She held out a brochure. A little boy with big blue eyes stared back at me while my daughter’s own brown eyes gazed at me from the other side of the brochure.

“He has a heart problem,” she said. “The American Heart people can help him.”

This money wasn’t about the AHA. For my daughter, it was about the boy we’ll call William.

How companies can tell stories

Companies exist to serve a purpose; to resolve a pain point for someone else. Whether it’s an educational institution, an arts organization or a business-to-business tech company, there’s a human behind it.

If you want to tell your organization’s story, where do you even start? Here are a few tips to keep in mind to find and tell your brand story:

  1. Start with goals and people. State what you need to accomplish. Do you need to get people to download a new app? Then think about the people involved. Who came up with the idea for the app, and why? Who beta tested it? How did it help them and what did they say?
  2. Find your Williams. People connect with others like themselves. My daughter wanted to help the AHA when she heard the story of a boy she could picture swinging on the monkey bars at recess. It’s good to have multiple stories to represent one goal. Why?
    • Most media outlets want unique content, and may not agree to do a story if another station or newspaper is doing the same human interest story.
    • If you have two (or more) people representing the same story, you can take the story to more outlets.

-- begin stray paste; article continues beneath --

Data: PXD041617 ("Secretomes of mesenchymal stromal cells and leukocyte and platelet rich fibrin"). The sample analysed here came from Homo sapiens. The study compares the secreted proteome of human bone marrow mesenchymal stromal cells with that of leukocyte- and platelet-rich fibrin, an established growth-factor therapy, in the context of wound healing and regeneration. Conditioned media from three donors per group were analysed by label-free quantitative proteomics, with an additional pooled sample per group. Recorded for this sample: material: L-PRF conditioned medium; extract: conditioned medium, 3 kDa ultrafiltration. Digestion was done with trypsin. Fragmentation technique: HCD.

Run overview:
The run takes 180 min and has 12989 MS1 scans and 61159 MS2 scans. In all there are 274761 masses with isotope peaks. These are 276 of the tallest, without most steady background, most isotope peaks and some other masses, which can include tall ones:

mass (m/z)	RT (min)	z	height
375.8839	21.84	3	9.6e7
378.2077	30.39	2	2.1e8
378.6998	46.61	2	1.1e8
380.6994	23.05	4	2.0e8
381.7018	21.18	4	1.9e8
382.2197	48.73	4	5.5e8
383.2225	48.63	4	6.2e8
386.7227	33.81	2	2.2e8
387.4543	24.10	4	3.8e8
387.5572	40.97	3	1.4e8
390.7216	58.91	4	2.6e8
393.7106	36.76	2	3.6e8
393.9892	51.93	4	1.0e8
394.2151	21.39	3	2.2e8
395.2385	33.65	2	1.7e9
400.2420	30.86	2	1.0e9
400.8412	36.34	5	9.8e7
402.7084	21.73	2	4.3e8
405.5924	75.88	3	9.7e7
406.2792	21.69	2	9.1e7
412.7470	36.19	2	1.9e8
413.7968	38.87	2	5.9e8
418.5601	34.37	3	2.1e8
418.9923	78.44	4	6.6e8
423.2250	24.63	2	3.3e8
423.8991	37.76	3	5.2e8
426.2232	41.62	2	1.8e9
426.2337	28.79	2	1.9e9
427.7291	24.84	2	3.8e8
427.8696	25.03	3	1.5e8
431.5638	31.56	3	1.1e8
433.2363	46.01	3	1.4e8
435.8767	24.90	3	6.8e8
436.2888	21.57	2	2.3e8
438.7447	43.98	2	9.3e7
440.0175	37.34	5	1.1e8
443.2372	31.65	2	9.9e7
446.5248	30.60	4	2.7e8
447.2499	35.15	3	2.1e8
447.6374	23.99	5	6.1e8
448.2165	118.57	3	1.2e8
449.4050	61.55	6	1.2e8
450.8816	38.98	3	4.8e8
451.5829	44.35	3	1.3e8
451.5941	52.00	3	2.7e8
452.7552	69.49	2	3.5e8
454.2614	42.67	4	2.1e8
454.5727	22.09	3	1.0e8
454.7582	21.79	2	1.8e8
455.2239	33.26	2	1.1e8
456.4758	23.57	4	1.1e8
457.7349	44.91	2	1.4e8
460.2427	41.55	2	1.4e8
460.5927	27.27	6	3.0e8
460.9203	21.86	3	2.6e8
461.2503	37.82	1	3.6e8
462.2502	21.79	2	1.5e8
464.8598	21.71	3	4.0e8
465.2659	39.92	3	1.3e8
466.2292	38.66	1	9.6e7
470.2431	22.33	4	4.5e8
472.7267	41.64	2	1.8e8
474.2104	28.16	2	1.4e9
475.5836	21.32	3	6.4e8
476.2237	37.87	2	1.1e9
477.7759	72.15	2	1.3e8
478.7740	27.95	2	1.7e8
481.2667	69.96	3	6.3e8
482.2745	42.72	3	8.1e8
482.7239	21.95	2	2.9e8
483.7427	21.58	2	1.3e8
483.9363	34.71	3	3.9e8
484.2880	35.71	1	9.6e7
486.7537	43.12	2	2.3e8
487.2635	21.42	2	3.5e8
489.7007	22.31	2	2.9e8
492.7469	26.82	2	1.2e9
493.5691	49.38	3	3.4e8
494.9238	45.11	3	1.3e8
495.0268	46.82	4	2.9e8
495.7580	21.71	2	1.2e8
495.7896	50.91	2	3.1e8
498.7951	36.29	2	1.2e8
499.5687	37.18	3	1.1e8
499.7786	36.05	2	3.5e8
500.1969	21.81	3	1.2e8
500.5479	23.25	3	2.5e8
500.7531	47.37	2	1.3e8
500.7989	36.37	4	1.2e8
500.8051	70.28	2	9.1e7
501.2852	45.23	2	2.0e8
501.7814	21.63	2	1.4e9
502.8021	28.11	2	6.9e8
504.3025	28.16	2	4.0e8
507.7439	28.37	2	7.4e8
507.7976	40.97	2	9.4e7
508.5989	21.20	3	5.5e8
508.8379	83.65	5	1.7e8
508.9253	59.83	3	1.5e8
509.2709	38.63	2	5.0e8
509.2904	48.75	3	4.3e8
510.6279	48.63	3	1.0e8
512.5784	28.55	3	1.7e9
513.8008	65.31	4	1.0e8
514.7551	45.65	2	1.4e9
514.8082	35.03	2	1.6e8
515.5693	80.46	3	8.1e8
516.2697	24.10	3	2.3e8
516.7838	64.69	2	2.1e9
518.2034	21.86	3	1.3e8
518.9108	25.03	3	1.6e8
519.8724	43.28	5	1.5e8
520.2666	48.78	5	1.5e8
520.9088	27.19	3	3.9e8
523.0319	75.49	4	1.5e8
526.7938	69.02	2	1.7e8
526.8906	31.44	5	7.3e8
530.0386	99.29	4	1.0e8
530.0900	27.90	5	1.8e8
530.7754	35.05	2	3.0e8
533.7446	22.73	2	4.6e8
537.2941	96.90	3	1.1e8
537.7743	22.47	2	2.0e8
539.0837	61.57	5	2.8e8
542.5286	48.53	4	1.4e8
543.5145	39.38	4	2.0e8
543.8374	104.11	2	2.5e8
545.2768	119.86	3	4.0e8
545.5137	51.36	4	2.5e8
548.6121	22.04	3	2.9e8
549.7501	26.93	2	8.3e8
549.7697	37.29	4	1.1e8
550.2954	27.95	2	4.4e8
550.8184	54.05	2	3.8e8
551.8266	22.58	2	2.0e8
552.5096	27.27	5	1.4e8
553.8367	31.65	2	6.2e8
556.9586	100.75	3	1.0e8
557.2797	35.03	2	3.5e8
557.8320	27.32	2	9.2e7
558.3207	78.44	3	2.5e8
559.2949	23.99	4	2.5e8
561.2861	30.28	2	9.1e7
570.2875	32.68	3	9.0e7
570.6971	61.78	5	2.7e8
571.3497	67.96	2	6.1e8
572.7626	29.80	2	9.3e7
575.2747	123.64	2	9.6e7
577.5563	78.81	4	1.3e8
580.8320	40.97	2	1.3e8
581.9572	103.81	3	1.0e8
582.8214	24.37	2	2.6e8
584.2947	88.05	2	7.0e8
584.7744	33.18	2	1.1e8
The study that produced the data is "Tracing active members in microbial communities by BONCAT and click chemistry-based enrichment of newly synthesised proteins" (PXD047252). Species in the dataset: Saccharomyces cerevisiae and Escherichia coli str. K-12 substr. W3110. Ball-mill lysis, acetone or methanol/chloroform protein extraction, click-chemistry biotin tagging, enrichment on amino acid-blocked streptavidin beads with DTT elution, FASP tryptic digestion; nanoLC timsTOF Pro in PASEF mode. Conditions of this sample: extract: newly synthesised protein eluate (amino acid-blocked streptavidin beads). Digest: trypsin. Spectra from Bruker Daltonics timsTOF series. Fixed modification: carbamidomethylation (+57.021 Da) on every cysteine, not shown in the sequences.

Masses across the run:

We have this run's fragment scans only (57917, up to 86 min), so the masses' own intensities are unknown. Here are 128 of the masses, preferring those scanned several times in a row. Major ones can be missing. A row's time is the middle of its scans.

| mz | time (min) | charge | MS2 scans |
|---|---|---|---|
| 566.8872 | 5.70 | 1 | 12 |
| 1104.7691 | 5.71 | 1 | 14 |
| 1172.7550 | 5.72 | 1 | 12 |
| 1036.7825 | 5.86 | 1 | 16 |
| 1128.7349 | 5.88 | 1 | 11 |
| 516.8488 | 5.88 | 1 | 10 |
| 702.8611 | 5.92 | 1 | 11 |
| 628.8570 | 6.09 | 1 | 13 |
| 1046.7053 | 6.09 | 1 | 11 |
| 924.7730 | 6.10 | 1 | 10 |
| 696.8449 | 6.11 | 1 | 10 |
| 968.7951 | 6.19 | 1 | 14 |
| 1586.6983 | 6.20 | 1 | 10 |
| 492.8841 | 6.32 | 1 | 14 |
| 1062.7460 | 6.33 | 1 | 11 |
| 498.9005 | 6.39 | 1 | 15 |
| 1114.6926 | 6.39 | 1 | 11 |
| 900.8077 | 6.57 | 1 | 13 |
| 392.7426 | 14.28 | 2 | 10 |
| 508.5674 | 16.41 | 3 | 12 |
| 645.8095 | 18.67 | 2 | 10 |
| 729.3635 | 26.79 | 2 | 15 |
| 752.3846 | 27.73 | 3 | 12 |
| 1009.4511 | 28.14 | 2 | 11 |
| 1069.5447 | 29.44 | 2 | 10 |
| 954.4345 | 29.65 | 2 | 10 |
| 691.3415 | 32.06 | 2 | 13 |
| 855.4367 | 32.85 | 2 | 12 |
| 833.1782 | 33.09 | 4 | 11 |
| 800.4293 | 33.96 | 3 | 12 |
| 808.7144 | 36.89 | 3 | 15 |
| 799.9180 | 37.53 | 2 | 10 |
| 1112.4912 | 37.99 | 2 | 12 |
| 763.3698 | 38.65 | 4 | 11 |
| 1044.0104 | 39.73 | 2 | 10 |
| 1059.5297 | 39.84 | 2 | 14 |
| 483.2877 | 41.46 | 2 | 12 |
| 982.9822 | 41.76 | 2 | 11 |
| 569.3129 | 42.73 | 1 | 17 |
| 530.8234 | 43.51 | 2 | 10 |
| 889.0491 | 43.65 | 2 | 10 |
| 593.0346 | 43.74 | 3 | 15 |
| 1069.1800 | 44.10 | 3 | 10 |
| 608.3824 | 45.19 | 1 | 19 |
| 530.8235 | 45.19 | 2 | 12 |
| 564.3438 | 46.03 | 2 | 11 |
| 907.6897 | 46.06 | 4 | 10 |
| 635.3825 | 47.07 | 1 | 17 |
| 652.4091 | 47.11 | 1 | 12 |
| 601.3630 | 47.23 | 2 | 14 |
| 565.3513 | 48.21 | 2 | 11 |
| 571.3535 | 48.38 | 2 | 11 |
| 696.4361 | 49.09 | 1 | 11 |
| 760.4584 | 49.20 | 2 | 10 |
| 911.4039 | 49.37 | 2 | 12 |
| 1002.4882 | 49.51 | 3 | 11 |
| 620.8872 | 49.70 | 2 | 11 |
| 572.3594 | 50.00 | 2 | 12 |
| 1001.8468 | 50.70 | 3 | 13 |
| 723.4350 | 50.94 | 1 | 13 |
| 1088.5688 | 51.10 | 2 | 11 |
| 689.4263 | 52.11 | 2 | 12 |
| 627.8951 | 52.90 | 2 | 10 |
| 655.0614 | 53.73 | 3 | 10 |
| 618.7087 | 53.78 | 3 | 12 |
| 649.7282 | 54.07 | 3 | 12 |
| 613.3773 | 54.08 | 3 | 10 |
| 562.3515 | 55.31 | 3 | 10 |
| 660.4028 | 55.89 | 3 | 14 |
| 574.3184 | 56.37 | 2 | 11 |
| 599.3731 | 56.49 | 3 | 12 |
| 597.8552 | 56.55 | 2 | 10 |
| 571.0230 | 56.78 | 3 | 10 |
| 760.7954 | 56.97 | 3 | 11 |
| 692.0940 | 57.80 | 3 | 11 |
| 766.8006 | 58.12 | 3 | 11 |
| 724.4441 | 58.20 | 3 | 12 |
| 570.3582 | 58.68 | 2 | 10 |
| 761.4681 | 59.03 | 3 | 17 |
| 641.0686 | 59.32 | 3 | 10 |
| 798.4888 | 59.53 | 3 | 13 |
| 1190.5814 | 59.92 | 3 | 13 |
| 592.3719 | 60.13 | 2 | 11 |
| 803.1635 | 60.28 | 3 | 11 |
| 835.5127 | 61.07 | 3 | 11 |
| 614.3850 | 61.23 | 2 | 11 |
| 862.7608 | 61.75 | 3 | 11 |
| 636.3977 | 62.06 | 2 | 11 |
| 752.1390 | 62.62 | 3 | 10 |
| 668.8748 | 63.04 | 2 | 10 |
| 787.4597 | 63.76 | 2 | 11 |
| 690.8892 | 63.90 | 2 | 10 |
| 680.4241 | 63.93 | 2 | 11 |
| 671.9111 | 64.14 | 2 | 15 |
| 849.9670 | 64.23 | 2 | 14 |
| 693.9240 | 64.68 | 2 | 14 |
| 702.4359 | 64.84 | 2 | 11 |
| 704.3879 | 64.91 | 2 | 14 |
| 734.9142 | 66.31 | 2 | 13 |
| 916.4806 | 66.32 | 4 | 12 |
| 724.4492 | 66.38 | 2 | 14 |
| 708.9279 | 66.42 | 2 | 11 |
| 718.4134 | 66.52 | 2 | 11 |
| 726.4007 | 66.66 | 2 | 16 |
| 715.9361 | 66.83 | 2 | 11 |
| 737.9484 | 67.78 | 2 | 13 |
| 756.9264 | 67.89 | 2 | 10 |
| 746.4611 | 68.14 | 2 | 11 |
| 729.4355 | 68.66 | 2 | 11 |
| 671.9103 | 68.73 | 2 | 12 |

3. Make your brand the hero. A strong brand story should include a person with a problem, a solution (your brand/employees) and a great resolution/positive outcome.
  4. Show the story. Remember William’s blue eyes? Storytelling is as much about visuals as words. If the story will appear in written format, it needs to include eye-catching visuals like photos and infographics. Don’t wait until last minute to ask for photos or set up a photo shoot. You will reach a higher percentage of people through visuals and the key messaging you place in captions than you will through the story itself.
  5. Leverage your story. Will you pitch the story to the media? Or will you self-publish and share it through your own channels like your website/blog, social media, newsletter or annual report? Remember, multiple human interest stories for one goal help the story go further.
  6. Use high-quality storytelling techniques. Should you choose to publish the content yourself, make sure it’s strong writing or high-quality video production. A great story goes nowhere fast with bad grammar, industry jargon, bad lighting and poor sound. Work with a strong storyteller who can make use of the senses to give a sense of place, create emotional impact and knows when to keep and delete details to keep the story moving.

When you connect with your audience on an emotional level, you’ll discover one of the most powerful ways to inspire someone to act.

Every company has a William. You just have to do some work to find him. When you do, share his story in a way that truly inspires your audience.

Interested in telling your brand story? Let’s talk.